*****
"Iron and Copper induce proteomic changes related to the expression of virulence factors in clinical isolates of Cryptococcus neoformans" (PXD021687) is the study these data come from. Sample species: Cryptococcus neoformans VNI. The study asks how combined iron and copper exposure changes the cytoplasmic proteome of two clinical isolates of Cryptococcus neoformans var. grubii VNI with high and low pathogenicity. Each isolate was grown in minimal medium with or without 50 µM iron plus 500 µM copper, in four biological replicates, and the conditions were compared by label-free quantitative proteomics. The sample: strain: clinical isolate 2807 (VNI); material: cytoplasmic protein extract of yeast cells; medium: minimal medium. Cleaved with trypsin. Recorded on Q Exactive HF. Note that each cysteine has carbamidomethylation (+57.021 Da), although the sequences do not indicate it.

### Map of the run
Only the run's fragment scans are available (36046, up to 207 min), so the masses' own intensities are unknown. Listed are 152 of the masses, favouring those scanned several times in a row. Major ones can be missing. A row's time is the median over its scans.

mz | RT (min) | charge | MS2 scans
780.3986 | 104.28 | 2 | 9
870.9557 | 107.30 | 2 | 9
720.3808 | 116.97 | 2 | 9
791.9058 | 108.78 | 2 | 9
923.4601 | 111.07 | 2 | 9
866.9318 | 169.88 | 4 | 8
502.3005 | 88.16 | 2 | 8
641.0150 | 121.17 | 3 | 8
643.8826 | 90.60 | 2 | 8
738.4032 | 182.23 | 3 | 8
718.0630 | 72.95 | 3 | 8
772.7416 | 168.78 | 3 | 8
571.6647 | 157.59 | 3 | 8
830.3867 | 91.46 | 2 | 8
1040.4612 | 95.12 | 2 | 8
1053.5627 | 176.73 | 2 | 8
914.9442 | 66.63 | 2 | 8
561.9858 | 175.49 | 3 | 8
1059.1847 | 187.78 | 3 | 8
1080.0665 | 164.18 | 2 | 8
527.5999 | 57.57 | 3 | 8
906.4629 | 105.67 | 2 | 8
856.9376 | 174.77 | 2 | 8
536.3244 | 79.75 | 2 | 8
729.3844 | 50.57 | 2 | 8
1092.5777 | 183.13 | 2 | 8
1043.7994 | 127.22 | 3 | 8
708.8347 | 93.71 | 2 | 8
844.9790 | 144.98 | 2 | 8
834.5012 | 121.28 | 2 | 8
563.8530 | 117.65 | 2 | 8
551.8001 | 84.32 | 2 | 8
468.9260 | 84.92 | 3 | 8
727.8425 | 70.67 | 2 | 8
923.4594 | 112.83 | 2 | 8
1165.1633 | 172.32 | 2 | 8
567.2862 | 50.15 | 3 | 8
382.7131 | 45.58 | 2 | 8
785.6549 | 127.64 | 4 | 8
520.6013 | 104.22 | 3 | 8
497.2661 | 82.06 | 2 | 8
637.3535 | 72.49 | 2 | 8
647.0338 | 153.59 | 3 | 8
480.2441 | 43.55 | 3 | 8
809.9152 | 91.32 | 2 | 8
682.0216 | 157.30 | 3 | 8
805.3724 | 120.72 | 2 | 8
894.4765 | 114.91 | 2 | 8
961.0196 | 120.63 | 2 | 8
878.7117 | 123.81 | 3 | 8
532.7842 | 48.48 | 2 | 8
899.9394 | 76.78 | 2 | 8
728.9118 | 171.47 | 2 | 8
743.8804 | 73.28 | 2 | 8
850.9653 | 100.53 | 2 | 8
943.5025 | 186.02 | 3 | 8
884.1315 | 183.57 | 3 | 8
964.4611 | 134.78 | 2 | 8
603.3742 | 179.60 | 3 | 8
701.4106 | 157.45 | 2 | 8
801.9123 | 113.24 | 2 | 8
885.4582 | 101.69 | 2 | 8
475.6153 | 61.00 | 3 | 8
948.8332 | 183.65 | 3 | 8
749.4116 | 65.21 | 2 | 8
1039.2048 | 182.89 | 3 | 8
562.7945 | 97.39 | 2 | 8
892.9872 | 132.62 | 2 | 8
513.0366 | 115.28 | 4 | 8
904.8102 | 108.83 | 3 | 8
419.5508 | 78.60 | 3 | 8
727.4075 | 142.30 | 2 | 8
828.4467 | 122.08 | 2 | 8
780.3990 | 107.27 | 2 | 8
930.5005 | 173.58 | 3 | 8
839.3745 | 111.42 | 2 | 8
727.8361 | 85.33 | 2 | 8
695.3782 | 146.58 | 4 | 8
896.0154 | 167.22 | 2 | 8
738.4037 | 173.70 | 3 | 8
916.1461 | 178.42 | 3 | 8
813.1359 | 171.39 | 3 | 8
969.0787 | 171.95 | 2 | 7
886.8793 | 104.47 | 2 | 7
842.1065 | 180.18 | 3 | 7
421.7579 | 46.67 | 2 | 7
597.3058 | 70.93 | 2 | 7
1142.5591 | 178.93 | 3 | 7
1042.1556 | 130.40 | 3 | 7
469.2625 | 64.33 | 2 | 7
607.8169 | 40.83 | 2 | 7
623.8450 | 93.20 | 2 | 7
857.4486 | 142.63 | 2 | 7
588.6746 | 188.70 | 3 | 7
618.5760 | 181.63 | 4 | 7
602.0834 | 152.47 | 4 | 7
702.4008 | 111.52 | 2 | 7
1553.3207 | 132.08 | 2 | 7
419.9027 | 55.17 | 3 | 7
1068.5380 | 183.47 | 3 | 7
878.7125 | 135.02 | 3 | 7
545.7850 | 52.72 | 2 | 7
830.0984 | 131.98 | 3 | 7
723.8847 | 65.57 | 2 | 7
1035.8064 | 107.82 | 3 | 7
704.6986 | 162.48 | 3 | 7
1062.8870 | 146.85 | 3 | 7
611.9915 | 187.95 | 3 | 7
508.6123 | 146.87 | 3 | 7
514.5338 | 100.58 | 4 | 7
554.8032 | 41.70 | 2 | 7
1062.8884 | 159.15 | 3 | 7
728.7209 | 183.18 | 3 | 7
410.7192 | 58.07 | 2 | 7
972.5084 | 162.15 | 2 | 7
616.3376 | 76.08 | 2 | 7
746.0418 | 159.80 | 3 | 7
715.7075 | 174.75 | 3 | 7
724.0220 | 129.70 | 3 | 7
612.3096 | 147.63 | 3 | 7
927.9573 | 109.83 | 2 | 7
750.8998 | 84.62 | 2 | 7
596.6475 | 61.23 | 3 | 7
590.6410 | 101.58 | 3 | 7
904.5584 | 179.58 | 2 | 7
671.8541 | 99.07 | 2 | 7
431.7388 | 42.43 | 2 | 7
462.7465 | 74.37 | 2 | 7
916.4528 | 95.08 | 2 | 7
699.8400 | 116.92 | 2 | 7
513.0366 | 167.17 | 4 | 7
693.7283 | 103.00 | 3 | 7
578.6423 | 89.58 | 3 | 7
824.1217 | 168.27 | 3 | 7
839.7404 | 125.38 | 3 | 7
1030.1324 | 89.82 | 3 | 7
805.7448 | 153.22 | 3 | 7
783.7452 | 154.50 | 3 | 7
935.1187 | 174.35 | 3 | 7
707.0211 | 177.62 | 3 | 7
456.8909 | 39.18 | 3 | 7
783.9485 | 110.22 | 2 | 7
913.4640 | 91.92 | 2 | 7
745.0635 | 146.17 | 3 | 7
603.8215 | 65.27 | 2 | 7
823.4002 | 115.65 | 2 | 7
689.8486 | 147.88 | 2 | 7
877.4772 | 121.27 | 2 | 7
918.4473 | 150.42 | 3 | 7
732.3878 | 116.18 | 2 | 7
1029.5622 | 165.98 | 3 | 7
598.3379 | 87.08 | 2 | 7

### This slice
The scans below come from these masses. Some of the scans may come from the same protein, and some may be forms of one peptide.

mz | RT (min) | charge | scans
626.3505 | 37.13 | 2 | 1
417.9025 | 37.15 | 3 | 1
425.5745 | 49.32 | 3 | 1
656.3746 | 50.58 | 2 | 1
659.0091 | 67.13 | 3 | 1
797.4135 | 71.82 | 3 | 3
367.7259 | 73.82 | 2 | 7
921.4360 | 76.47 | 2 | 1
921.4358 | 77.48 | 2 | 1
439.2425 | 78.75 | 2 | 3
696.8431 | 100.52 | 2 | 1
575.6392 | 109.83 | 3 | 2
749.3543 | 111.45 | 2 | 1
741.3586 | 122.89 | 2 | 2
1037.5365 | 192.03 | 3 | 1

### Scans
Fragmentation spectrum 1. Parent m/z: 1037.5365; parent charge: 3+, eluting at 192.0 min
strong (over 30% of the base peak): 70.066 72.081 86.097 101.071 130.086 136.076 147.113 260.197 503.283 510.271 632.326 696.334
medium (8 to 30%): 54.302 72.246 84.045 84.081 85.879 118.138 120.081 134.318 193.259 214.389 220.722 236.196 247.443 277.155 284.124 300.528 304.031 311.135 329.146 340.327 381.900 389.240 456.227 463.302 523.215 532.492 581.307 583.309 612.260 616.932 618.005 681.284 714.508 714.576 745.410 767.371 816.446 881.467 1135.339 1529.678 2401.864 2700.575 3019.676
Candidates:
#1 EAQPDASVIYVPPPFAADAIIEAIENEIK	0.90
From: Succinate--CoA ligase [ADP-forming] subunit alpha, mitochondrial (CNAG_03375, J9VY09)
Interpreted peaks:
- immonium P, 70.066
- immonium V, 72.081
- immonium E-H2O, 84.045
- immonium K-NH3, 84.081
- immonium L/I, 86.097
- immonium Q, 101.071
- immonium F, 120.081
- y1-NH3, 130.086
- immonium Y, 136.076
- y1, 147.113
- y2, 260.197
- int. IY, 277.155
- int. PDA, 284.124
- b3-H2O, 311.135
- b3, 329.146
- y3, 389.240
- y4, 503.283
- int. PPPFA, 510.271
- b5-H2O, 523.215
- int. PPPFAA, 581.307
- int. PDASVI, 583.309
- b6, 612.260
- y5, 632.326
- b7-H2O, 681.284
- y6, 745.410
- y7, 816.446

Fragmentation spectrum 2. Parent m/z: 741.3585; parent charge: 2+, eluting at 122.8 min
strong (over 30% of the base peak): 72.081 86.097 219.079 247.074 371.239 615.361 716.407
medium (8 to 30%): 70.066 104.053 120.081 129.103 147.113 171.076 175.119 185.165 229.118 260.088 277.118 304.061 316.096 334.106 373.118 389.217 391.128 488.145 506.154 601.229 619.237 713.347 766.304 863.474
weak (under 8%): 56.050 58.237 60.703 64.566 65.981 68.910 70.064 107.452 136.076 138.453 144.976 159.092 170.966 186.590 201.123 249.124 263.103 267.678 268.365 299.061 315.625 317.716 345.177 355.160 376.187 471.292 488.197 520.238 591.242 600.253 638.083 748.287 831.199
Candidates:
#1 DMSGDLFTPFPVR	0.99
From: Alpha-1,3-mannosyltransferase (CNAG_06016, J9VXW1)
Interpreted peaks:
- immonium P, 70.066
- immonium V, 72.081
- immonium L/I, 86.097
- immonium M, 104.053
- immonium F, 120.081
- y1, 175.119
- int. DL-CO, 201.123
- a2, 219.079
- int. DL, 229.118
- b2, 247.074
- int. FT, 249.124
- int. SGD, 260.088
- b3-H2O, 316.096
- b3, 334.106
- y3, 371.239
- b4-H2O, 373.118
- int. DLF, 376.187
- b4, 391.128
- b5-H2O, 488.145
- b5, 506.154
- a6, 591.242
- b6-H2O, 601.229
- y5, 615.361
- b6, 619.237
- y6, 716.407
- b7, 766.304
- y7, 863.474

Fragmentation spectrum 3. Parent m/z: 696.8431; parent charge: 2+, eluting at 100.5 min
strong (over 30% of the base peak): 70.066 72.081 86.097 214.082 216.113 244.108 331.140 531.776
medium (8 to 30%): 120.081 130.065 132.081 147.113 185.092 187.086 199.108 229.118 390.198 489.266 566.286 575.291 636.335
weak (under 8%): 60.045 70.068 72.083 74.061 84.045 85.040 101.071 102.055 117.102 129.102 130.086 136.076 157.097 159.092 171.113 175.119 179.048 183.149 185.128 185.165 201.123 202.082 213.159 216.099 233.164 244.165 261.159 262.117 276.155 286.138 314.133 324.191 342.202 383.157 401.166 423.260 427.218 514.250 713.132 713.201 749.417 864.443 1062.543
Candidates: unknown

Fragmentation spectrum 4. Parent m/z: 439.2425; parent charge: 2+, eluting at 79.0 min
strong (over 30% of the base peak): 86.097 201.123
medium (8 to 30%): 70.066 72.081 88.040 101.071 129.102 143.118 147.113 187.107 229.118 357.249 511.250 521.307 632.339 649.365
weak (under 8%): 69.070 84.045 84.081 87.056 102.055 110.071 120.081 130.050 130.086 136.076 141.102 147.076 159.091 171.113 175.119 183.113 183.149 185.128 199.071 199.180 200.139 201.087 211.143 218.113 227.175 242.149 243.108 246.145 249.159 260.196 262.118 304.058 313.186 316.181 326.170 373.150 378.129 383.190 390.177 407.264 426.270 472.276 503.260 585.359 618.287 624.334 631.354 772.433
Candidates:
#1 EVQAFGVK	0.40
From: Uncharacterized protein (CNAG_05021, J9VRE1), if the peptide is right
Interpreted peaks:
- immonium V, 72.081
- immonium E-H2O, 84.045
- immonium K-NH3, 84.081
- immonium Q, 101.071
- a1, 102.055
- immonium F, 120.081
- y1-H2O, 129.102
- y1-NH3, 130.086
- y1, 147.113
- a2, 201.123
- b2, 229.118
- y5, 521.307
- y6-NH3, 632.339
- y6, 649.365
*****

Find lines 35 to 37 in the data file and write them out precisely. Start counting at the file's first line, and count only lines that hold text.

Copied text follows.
563.8530 | 117.65 | 2 | 8
551.8001 | 84.32 | 2 | 8
468.9260 | 84.92 | 3 | 8